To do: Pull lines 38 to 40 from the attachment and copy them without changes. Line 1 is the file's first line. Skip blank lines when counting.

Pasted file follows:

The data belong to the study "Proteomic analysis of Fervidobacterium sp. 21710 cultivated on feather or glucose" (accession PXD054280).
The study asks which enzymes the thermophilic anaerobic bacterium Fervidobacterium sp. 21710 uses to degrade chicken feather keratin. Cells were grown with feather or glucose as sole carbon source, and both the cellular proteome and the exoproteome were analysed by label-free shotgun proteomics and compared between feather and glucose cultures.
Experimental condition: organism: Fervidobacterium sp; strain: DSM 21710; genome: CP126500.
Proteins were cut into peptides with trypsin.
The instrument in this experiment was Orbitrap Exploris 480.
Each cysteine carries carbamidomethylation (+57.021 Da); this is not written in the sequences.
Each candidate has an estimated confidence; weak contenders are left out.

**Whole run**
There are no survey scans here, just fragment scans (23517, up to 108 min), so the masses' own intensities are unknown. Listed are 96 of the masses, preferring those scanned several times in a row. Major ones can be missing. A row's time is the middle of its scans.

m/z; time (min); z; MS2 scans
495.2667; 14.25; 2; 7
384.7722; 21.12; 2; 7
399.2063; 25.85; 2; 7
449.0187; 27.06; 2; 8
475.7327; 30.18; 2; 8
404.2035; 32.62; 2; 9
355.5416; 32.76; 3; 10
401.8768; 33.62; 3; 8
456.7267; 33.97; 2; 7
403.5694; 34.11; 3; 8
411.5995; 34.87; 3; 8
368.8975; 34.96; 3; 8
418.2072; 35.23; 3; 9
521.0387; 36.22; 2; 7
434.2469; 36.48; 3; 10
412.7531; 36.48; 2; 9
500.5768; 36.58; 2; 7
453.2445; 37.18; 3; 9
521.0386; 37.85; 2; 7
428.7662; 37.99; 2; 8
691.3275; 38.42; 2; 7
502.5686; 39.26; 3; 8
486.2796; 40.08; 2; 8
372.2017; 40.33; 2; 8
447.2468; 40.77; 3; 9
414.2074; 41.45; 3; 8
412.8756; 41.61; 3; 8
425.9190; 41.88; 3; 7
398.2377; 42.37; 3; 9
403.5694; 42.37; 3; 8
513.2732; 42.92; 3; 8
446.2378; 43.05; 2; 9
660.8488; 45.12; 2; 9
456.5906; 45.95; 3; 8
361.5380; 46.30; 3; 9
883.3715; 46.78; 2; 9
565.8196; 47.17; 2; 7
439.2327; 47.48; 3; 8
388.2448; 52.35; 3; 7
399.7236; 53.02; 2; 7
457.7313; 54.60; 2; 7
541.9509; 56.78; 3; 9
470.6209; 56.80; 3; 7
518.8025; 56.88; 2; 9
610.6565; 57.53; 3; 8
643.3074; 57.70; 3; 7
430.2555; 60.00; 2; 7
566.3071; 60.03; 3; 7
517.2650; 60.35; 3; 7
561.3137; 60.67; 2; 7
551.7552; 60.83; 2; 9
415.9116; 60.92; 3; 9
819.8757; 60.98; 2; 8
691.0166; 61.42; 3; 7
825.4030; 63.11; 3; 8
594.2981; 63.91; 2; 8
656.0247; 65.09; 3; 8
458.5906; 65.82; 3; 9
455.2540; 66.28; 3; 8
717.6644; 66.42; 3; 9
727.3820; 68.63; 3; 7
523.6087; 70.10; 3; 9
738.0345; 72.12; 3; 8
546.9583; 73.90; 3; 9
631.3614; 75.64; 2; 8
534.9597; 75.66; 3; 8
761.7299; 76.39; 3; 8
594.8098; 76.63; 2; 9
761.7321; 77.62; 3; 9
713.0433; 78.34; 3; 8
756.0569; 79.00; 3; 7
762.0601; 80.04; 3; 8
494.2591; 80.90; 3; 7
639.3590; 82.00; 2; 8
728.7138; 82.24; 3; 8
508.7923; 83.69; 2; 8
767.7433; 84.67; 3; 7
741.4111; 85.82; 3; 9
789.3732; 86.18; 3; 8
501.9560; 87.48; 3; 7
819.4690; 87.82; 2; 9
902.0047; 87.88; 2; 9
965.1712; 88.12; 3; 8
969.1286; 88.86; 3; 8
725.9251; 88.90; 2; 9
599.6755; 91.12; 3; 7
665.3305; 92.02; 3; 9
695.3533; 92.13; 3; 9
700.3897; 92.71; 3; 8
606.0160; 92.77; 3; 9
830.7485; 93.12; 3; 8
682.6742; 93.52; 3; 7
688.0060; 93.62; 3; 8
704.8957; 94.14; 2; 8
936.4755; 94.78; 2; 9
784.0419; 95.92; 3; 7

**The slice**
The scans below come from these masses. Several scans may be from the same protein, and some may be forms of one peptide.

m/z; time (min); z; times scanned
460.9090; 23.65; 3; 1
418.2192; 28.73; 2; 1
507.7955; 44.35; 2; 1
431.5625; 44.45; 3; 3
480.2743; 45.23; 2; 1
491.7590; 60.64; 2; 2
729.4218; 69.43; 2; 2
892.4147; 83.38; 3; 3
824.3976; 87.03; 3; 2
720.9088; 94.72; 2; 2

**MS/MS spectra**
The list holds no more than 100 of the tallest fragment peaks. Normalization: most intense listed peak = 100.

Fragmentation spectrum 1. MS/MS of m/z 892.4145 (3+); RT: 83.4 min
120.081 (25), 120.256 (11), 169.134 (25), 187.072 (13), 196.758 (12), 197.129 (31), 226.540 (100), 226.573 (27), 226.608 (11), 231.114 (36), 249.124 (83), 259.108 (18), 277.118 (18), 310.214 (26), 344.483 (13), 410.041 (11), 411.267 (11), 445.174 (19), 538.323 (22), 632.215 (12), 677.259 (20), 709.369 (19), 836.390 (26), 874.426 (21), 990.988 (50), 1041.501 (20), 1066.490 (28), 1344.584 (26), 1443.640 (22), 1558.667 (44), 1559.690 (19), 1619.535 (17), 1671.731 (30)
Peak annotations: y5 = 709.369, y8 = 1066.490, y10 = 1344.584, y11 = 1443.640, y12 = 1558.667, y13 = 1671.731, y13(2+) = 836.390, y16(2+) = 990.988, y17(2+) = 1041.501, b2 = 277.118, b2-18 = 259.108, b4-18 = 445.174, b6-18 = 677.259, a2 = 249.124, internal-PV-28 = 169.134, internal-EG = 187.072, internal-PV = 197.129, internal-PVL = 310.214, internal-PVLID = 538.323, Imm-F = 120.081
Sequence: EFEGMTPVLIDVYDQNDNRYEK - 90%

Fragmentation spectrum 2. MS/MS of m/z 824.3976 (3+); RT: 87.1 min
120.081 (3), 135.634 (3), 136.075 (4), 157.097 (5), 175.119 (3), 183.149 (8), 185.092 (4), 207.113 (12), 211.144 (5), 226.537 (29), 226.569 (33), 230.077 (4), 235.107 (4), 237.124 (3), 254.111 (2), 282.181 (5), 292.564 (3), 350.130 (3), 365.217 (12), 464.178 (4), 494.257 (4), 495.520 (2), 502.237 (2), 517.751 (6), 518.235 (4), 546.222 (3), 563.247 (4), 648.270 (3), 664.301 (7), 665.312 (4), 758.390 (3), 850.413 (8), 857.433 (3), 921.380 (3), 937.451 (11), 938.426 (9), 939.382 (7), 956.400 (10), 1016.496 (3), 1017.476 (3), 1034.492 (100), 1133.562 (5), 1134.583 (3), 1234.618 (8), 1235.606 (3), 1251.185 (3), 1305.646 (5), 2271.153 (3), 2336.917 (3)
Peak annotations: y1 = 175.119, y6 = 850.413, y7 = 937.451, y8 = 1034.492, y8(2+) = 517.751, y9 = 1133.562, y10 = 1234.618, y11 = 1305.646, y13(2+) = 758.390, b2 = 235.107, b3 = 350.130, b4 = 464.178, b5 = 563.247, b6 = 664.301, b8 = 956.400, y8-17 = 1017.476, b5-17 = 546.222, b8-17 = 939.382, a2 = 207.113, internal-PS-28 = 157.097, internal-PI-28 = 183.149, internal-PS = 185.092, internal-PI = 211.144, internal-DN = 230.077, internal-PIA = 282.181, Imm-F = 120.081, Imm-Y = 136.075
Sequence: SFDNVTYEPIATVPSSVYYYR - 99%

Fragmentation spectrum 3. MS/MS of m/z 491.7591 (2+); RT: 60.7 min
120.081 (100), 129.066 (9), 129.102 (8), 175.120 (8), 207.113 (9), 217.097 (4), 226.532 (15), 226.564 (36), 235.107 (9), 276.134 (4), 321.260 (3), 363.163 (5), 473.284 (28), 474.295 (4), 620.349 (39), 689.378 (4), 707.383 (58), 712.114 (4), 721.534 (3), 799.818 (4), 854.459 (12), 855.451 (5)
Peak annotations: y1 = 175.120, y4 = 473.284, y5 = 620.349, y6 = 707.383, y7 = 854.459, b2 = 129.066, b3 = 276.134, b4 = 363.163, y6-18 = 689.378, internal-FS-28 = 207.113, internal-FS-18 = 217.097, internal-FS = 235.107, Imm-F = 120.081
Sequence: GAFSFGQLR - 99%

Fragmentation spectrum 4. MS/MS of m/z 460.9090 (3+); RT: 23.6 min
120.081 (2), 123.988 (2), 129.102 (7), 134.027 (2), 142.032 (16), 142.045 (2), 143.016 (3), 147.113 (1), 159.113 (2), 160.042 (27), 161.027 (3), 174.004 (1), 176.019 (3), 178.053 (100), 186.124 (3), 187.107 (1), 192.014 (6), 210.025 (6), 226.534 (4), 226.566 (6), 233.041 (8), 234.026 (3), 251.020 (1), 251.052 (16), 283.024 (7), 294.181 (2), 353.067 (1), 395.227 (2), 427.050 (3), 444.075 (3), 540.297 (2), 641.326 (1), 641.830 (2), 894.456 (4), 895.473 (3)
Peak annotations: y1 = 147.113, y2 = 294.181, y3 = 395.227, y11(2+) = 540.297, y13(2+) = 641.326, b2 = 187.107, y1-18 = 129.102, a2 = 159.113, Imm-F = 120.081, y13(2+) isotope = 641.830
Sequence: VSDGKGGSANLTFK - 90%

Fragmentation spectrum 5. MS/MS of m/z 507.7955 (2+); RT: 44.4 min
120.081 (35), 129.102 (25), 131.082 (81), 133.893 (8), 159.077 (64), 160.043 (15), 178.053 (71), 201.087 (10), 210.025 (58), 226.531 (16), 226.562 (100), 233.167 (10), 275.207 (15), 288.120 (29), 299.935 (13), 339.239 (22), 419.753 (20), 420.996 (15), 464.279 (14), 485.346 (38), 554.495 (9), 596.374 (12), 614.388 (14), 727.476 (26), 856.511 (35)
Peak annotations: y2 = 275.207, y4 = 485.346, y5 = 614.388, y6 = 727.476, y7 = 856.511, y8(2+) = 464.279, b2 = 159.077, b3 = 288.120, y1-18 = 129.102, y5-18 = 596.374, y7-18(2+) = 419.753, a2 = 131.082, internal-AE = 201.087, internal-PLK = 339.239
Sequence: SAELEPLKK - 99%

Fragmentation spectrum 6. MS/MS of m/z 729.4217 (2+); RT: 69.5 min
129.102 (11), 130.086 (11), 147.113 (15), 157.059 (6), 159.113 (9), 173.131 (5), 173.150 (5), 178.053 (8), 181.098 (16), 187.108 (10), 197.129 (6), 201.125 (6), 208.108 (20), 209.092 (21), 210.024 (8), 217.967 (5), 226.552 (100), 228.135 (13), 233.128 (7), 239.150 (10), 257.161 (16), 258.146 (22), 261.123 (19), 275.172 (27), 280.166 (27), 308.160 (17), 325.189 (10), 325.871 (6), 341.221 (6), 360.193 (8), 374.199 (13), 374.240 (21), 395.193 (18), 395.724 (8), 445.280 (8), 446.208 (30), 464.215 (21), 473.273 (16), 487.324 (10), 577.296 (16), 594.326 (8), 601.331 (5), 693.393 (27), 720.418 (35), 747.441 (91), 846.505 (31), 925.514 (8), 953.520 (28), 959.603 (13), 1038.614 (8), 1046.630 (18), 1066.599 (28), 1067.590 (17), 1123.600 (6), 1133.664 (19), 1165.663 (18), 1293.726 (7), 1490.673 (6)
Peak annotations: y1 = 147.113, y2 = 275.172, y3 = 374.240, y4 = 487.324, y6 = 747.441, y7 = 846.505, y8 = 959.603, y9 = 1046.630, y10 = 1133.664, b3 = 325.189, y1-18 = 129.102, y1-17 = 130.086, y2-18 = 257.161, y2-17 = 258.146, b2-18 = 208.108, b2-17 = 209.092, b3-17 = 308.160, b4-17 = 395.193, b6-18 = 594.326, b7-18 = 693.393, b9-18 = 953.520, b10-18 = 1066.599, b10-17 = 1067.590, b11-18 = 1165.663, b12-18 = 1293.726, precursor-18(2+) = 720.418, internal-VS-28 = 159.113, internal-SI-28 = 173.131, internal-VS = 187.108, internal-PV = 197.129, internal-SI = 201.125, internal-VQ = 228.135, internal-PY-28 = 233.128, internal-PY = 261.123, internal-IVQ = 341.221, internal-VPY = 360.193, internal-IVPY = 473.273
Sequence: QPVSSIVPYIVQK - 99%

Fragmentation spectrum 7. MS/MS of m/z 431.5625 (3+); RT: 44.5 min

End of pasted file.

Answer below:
425.9190; 41.88; 3; 7
398.2377; 42.37; 3; 9
403.5694; 42.37; 3; 8